The City Market food store chain has been on a downward spiral for many years, and its demise appears inevitable, according to Dionisio D'Aguilar, chairman of AML Foods.
D'Aguilar told Guardian Business that the demise of the fledgling supermarket chain is unfortunate, but not entirely the fault of the Finlayson family, considering the nature of the food store business. His comments came as the store's principal (Mark Finlayson) confirmed to the media this week that there are two Bahamian entities expressing interest in possibly acquiring the struggling five-store chain. D'Aguilar noted that the stores' decline began long before the Finlaysons (Trans-Island Traders) purchased the chain, as the previous owners began offering products that Bahamians weren't interested in purchasing. "Mr. Finlayson was presented with a very difficult turn around that ultimately proved to be too great to resurrect. It was extremely difficult to reverse the company's debt spiral," D'Aguilar explained.
"When City Market got its reputation for not catering to the needs of the Bahamian public [it was because they] began carrying products that Bahamians didn't want. It became very difficult to resurrect that brand." The AML Foods executive advised anyone planning on getting into the food store business that it is very difficult because there are many variables that have to be considered and worked out. "Today, it's not just about putting up a nice store and supplying merchandise. There's so much more than that. You have to buy right and have a logistics team in place if you are going to run a multi-store operation," he added. "You have to have a brokerage arm, internal controls in place to minimize theft and computer systems. It requires proper marketing and merchandising. Being in the supermarket business is not a straightforward undertaking."
D'Aguilar pointed out that financing is also a key ingredient to operating any successful business, particularly when it comes to a food store chain. "You are obviously going to build stores that [are] going to cater to the type of customer that you are trying to serve. A minimum could be anywhere from three to five million bucks," he shared. He said the business strategy also depends on location and the type of customers being targeted. "Building a store out Cable Beach is different from building a store in South Beach. Building a store out Lyford Cay is different from building a store in the Grove," he explained D'Aguilar noted that the City Market brand is a loss and that whoever takes ownership needs to do so under a completely different name. He continued: "I don't think Mr. Finlayson was responsible for killing the brand. I think it was the previous owner that did that. He probably purchased the brand thinking it could be resurrected. At the end of the day, it was just overwhelming."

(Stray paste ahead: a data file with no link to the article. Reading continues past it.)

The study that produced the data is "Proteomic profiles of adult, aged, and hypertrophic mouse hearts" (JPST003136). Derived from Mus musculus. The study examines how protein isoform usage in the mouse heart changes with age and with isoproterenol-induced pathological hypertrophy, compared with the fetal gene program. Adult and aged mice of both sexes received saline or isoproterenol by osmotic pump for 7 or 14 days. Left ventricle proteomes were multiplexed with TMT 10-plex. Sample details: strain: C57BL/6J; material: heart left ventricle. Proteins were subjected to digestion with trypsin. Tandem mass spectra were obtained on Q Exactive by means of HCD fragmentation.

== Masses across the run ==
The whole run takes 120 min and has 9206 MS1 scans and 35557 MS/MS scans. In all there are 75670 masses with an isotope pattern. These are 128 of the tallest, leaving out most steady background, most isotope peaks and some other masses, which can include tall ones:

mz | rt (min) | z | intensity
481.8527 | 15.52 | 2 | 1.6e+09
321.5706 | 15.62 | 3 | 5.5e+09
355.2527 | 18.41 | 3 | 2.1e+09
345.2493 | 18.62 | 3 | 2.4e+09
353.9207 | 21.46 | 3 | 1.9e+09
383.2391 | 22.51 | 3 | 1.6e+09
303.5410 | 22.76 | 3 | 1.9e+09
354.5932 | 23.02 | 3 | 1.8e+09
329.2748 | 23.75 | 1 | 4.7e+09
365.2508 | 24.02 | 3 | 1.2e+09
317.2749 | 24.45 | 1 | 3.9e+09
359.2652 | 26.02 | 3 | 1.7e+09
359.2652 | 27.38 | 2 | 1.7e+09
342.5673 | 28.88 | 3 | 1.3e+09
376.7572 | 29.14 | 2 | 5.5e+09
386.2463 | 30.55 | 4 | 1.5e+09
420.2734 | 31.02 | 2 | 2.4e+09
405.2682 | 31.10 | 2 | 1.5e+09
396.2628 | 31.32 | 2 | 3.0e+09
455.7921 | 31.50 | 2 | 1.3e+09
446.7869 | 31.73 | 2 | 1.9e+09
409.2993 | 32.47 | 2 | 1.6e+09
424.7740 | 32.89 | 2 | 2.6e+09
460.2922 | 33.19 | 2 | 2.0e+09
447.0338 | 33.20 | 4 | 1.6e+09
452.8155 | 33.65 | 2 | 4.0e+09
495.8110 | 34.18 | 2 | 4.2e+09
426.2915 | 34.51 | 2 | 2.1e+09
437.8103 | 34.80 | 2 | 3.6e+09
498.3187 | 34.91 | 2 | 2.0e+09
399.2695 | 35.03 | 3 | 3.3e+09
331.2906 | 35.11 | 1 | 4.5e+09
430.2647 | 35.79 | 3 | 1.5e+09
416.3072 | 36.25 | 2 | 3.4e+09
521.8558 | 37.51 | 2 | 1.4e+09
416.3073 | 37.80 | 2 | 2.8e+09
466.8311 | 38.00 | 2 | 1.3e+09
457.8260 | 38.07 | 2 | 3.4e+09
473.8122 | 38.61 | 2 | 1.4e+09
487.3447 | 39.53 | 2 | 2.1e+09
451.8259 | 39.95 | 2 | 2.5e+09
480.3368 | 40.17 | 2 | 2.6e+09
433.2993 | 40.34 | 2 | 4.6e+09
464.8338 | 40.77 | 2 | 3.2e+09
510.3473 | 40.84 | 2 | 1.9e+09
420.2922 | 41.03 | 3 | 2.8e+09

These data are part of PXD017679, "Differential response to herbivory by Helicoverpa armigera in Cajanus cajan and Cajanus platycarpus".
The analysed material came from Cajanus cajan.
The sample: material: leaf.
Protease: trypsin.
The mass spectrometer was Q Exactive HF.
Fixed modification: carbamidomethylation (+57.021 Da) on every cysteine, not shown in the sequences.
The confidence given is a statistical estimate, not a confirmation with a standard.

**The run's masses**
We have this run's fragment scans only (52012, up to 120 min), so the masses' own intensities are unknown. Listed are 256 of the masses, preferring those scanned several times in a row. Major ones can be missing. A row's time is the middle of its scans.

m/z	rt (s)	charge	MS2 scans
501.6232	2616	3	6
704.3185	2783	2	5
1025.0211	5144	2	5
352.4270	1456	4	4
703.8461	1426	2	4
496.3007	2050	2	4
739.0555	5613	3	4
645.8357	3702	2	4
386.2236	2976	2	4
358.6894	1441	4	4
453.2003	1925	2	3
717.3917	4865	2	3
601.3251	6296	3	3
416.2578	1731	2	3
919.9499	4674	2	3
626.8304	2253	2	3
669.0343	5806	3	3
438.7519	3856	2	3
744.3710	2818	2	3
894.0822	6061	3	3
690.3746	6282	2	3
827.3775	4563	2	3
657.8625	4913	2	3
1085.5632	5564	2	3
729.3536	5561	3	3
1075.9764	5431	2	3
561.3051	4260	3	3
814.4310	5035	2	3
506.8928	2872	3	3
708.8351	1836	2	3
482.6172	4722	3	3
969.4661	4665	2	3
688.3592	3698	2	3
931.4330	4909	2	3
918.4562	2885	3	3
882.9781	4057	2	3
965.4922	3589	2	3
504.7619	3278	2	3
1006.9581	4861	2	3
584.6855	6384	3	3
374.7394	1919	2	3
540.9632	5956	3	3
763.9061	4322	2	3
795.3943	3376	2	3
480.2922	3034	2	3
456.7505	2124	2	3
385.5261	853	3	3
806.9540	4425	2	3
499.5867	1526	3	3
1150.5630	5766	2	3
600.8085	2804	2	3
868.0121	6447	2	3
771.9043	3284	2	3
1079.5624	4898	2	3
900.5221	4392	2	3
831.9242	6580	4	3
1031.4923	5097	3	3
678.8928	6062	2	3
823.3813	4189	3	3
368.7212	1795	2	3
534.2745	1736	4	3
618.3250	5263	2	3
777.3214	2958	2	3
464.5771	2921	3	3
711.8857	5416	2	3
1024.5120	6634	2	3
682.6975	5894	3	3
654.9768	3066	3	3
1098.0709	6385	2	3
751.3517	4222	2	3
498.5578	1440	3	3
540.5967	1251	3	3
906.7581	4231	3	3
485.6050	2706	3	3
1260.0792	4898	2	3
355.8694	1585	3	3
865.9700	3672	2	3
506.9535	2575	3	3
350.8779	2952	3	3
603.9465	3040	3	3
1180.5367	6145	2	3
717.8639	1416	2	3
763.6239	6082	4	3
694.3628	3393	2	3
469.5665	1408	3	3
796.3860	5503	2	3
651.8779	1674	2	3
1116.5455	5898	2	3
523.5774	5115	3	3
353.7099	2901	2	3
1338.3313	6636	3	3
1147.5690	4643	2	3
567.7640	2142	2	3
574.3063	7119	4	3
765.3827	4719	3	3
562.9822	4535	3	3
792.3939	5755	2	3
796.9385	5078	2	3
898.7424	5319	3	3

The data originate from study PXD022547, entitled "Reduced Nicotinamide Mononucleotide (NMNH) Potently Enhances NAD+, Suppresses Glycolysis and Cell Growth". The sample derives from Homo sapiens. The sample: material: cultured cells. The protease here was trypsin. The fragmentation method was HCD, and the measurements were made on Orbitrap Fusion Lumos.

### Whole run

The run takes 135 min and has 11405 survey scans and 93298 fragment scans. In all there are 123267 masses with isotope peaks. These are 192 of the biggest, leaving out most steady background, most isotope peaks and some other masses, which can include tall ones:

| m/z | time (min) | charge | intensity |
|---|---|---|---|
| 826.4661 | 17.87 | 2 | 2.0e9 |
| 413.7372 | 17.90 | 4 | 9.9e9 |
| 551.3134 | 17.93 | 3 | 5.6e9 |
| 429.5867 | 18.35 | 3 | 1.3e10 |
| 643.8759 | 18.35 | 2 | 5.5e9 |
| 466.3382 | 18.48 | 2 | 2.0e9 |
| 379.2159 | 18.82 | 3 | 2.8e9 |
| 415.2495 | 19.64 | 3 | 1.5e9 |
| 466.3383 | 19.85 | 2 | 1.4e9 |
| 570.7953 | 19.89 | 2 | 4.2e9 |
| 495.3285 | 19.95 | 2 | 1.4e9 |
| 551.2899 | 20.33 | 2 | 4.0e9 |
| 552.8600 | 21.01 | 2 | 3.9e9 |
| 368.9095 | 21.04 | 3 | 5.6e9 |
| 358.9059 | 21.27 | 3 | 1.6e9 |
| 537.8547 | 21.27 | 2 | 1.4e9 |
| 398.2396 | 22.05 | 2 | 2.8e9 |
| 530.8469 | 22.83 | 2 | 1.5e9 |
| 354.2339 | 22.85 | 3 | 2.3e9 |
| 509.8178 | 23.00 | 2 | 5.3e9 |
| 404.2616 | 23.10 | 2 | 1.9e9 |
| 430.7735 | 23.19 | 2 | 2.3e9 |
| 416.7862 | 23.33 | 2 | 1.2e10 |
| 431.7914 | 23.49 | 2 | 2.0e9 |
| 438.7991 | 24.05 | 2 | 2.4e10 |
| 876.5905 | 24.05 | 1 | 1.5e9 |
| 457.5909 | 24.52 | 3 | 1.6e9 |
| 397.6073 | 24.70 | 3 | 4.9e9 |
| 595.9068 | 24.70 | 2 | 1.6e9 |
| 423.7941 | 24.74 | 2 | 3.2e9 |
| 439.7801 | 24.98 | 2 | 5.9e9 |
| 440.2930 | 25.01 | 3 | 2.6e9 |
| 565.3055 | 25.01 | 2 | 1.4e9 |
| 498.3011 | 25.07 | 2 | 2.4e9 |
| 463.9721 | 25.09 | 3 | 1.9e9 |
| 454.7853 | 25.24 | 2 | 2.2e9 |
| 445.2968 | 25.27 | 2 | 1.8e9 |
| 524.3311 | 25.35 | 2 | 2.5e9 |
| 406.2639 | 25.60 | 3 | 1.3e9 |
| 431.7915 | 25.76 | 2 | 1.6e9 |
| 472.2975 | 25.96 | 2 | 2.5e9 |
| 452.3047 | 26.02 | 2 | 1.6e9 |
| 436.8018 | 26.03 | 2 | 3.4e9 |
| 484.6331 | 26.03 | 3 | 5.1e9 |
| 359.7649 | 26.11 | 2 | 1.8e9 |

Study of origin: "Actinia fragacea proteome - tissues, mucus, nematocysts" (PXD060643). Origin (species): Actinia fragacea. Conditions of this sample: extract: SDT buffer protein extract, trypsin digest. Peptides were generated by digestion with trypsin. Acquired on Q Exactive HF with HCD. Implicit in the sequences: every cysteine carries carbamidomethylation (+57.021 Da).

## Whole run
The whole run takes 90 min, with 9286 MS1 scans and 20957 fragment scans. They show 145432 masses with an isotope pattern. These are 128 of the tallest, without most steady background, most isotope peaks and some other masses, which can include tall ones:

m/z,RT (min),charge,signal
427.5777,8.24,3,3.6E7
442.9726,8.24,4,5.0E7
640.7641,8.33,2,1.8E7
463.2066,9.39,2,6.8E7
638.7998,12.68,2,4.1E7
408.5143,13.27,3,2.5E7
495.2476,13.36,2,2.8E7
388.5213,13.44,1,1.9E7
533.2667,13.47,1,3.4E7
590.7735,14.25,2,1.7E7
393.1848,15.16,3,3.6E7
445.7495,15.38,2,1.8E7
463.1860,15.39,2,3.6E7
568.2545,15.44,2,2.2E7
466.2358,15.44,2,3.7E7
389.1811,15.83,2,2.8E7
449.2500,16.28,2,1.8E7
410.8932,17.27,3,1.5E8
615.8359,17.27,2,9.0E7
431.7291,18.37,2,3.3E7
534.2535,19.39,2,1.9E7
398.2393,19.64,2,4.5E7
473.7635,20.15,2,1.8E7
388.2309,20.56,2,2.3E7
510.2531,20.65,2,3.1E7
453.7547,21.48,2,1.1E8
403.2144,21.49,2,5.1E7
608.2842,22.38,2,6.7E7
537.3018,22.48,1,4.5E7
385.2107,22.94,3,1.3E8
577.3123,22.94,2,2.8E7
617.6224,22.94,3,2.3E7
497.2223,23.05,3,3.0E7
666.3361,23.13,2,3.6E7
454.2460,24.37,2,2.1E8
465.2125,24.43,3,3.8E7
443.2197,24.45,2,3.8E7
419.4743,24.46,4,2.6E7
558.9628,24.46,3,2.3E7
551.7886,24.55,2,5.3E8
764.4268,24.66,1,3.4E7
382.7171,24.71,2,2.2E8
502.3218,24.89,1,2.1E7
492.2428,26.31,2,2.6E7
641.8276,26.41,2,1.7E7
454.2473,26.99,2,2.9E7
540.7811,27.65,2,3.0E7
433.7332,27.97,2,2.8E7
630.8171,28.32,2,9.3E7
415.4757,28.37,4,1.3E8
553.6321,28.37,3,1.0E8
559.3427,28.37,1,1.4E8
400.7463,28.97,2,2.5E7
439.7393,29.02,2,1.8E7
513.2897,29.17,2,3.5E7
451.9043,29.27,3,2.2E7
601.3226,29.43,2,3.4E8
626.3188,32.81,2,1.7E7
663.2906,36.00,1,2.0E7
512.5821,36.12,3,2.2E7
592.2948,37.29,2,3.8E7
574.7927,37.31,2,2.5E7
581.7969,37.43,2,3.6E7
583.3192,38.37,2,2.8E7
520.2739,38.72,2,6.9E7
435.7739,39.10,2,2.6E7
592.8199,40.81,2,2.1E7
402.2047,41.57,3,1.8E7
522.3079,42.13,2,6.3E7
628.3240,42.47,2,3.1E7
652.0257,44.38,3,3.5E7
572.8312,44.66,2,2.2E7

D'Aguilar pointed out that the SuperValue chain has been successful for more than 50 years because the owners have done a good job of satisfying its customers. "One of the reasons [SuperValue owner Rupert] Roberts has been so successful with the SuperValue supermarket chain is because he has been very hands-on in his business operations. Since City Market's decline, operations (at SuperValue) have been ramped up," he said. Meantime, more than 200 City Market employees remain jittery over their job security. Minister of Labour Dion Foulkes confirmed yesterday that more than 100 trade disputes have been filed at the Department of Labour in relation to City Market. Foulkes also said that the stores' management and officials of the union that represents the workers were expected to meet last night to discuss the future of the City Market chain.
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